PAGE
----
A significant breakthrough occurred in 2021 when several research groups successfully used human pluripotent stem cells with higher developmental potential to create blastoids, which resemble early-stage embryos prior to implantation. Blastoids form in a similar way to human embryos, starting from just a few cells that proliferate and organize themselves.

The developmental and structural similarity of blastoids to embryos make them useful for studying the early steps of how embryos form, especially before they attach to the womb. Blastoids can adhere to lab dishes and undergo further growth. They can also mimic embryo implantation in the uterus by integrating with maternal endometrial cells and developing into later embryonic stages after implantation.

Embryo models allow researchers to study key developmental processes, such as the formation of the spine.

Recently, researchers have successfully created more complex models in the lab that mimic what happens after embryos attach to the womb. Two research teams have used specially engineered cells to create structures similar to those of human embryos at about one week postimplantation. These models are also able to form the cells that eventually turn into sperm and eggs in humans, mirroring what happens in natural development.

Another research group was also able to create a similar model from pluripotent stem cells without needing to genetically engineer them. This model is able to mimic even later development stages and the beginning of nervous system formation.

Choosing the right models

In the evolving field of synthetic embryology, no single model can perfectly capture all aspects of embryogenesis. Consequently, the objective isn’t to play God, creating life in a petri dish, but rather to enhance our understanding of ourselves. This goal underscores the importance of carefully choosing the model best suited to the specific research objectives at hand.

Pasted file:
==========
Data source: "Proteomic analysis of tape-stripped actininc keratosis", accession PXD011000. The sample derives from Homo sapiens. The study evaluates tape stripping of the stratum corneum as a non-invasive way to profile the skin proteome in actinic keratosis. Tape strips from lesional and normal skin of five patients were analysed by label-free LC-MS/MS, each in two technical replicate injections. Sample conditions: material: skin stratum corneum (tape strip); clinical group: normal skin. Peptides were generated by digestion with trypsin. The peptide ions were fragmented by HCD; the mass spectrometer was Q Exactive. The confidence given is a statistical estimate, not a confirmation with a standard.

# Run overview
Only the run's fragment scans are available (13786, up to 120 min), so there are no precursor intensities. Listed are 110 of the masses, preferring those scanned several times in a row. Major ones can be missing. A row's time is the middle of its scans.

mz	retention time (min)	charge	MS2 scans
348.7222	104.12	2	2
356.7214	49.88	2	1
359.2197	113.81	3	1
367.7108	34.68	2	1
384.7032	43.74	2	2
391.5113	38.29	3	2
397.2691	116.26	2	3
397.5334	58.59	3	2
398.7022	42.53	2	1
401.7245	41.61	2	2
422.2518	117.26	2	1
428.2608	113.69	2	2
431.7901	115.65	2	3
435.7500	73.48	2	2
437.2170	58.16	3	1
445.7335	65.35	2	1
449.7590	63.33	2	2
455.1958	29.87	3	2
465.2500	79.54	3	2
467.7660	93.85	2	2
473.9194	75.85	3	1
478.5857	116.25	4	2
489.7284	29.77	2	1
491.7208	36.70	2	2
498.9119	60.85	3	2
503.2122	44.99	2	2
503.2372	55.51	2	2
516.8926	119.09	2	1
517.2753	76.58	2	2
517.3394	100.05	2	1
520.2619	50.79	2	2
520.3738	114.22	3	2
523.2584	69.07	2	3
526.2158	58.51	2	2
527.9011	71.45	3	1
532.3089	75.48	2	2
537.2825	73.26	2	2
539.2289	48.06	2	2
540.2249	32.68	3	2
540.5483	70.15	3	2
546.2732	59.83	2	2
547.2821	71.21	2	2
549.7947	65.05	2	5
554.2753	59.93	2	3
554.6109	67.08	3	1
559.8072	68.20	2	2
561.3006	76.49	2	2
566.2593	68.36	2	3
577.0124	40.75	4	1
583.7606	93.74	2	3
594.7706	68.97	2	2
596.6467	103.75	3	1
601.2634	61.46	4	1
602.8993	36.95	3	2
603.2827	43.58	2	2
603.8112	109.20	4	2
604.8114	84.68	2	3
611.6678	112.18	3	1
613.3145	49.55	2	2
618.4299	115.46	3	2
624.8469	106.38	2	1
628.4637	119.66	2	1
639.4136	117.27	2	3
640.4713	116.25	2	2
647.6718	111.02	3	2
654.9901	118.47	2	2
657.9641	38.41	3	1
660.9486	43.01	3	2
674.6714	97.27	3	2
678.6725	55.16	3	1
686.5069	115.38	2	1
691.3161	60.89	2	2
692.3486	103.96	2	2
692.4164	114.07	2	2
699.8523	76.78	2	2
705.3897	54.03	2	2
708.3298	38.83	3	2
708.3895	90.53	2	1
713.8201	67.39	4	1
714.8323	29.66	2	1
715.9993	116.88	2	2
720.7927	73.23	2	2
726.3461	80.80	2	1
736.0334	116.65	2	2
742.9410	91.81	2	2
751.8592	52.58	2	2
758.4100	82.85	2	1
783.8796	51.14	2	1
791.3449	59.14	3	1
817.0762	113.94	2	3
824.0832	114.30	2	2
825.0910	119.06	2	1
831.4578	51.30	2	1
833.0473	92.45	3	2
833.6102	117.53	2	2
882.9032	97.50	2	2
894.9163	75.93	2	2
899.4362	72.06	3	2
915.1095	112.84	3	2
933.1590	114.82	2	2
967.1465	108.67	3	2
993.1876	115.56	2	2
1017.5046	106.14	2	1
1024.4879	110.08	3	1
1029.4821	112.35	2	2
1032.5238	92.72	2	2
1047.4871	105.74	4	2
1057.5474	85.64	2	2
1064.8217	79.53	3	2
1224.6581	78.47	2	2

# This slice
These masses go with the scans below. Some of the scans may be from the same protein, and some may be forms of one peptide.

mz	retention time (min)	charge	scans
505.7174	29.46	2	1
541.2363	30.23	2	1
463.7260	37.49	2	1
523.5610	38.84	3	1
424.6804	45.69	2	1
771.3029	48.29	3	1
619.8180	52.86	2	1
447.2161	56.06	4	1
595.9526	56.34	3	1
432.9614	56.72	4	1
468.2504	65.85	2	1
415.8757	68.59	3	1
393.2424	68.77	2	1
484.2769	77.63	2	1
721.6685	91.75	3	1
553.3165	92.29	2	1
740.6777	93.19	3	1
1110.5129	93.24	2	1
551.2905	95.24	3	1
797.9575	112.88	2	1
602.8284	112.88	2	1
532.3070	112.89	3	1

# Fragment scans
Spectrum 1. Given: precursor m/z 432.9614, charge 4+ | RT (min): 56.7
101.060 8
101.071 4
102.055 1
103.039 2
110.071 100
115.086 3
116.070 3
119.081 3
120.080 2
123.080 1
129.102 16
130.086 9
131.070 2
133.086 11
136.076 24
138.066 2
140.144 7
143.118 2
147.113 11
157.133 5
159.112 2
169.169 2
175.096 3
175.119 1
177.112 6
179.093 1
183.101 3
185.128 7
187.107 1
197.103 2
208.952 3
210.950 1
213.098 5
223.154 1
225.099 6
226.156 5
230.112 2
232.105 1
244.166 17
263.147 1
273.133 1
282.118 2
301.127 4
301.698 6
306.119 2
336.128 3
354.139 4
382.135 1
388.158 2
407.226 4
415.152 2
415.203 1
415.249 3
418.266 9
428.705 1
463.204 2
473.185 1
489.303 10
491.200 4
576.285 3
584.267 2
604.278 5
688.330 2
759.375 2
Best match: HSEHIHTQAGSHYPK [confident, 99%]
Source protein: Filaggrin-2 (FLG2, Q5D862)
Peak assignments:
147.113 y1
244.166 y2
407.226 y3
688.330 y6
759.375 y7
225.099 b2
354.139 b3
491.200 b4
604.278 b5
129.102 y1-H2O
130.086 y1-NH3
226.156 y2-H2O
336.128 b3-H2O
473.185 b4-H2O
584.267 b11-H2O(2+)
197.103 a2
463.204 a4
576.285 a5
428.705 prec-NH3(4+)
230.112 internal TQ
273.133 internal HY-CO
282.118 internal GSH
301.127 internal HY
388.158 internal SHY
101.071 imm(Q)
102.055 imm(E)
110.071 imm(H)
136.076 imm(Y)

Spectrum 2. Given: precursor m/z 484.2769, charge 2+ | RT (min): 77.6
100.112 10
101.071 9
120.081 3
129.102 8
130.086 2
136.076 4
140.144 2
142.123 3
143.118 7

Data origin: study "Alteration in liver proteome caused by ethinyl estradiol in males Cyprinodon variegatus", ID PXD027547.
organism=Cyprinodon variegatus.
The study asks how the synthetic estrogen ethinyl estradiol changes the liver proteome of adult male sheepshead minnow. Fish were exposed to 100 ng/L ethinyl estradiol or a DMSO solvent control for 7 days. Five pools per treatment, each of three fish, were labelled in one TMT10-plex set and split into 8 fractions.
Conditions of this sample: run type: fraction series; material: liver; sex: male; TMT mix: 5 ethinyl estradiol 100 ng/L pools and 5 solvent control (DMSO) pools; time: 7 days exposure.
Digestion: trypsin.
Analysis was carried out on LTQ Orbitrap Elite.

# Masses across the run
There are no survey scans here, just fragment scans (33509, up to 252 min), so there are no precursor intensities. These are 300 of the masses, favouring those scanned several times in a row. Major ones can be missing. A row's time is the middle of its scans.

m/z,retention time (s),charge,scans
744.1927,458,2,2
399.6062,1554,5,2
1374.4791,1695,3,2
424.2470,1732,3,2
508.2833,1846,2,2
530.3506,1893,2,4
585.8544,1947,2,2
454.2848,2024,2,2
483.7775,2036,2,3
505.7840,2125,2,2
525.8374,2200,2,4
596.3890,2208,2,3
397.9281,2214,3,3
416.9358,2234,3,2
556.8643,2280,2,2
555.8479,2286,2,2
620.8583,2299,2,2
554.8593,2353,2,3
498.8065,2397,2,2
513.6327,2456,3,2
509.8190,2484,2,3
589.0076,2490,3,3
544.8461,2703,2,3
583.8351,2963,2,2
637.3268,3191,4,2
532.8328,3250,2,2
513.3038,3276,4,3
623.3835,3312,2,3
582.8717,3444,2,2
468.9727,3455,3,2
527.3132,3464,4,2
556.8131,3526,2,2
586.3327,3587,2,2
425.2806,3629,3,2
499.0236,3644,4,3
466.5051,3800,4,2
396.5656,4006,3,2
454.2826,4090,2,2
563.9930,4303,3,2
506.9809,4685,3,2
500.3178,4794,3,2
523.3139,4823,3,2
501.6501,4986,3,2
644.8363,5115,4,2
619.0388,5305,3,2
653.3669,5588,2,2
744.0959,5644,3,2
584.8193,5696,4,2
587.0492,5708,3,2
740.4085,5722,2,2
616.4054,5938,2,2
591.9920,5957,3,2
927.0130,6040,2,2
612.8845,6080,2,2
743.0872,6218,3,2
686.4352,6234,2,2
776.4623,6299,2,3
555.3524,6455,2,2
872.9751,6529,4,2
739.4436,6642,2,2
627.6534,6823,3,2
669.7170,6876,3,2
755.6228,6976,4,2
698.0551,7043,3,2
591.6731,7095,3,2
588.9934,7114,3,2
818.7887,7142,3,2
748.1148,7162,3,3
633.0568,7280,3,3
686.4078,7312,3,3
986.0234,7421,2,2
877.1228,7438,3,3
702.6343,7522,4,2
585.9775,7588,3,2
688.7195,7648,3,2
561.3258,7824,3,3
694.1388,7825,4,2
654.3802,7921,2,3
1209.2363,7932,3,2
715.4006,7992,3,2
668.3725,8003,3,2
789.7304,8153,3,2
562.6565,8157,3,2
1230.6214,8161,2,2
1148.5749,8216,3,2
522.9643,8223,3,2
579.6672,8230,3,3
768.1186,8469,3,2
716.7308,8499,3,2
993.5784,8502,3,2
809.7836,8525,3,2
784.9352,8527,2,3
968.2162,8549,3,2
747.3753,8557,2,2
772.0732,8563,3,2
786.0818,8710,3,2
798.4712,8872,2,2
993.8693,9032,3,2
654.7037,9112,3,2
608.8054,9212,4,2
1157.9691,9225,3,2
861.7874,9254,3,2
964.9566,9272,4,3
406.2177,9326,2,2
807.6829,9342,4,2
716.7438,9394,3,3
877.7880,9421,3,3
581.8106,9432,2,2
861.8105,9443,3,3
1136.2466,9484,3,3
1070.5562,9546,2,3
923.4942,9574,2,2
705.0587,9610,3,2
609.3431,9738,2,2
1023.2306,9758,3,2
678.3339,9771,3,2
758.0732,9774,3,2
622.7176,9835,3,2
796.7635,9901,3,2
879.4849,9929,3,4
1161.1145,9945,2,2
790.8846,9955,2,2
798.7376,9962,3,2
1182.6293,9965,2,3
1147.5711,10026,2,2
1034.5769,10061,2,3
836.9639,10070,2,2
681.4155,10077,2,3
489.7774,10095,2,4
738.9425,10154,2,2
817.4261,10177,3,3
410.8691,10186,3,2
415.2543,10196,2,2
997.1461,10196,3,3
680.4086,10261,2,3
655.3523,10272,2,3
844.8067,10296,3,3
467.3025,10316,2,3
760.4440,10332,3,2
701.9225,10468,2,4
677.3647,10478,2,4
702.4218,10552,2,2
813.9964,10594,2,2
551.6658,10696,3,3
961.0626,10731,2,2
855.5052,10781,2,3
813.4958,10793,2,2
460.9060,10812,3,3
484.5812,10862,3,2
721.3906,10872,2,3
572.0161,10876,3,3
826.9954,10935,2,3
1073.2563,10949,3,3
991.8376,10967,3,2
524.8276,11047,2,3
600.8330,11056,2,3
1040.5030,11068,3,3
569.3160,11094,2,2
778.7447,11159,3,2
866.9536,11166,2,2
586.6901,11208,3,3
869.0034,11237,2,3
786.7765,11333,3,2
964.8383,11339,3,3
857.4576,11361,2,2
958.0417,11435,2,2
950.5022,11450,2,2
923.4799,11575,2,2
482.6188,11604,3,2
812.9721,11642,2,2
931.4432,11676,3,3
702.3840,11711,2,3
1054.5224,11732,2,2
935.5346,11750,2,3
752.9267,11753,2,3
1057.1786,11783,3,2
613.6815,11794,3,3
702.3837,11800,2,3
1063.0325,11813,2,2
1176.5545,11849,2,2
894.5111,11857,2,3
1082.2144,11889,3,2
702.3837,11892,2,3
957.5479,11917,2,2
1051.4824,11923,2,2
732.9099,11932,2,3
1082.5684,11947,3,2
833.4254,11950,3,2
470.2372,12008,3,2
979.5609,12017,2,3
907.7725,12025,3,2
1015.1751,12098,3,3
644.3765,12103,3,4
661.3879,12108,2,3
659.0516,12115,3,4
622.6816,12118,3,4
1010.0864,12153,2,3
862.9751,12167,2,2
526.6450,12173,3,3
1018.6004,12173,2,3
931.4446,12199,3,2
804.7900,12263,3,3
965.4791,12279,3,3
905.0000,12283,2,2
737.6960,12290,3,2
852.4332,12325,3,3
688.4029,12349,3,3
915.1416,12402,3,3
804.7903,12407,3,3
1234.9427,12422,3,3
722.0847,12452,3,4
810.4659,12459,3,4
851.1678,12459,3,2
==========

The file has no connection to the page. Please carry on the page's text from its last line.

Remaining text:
For example, my previous work focused on chromosomal abnormalities in early human development. Aneuploidy, or cells with an abnormal number of chromosomes, is a leading cause of pregnancy loss. But scientific knowledge about how these abnormal cells affect pregnancy and fetal development is very limited.

Since gastruloids can effectively model these aspects of early development, this system could be ideal for studying aneuploidy in early development. It allows researchers to precisely track and analyze how aneuploid cells behave and how they affect developmental processes.

Using this model, my team and I discovered that cells with chromosomal abnormalities are more likely to mature into placental cells and are likely eliminated during the development of fetal cells. This finding offers significant insight into why babies with normal chromosome numbers can be born healthy even with aneuploidy detected during pregnancy. Such discoveries are valuable for improving diagnostic and prognostic methods in prenatal care.

Future models that more completely replicate embryonic structures and more closely mirror biological events will not only advance understanding of the fundamentals of early development but also hold great potential in addressing clinical problems. Researchers can use them to model diseases and develop drugs for early life or genetic conditions. These models are also invaluable for studying tissue formation in regenerative medicine. Creating embryo models from a patient’s own cells could also allow researchers to study the genetics of development and aid in personalizing treatments.

Key to progress in the field of synthetic embryology is unwavering adherence to ethical standards and regulation. Crucially, these embryo models are neither synthetic nor actual embryos. The International Society for Stem Cell Research strictly prohibits transferring these embryo models into the uterus of a human or an animal. Although these models mimic certain features of early developmental stages, they cannot and will not develop into the equivalent of a human baby after birth. Grounding research in solid justifications and oversight will help ensure that scientific exploration into the fabric of life is conducted with the utmost respect and responsibility.

By embracing the complexities and potential of synthetic embryology, researchers stand on the brink of a new era in biological understanding and are poised to unravel the mysteries of life itself.

Min (Mia) Yang receives funding from University of Washington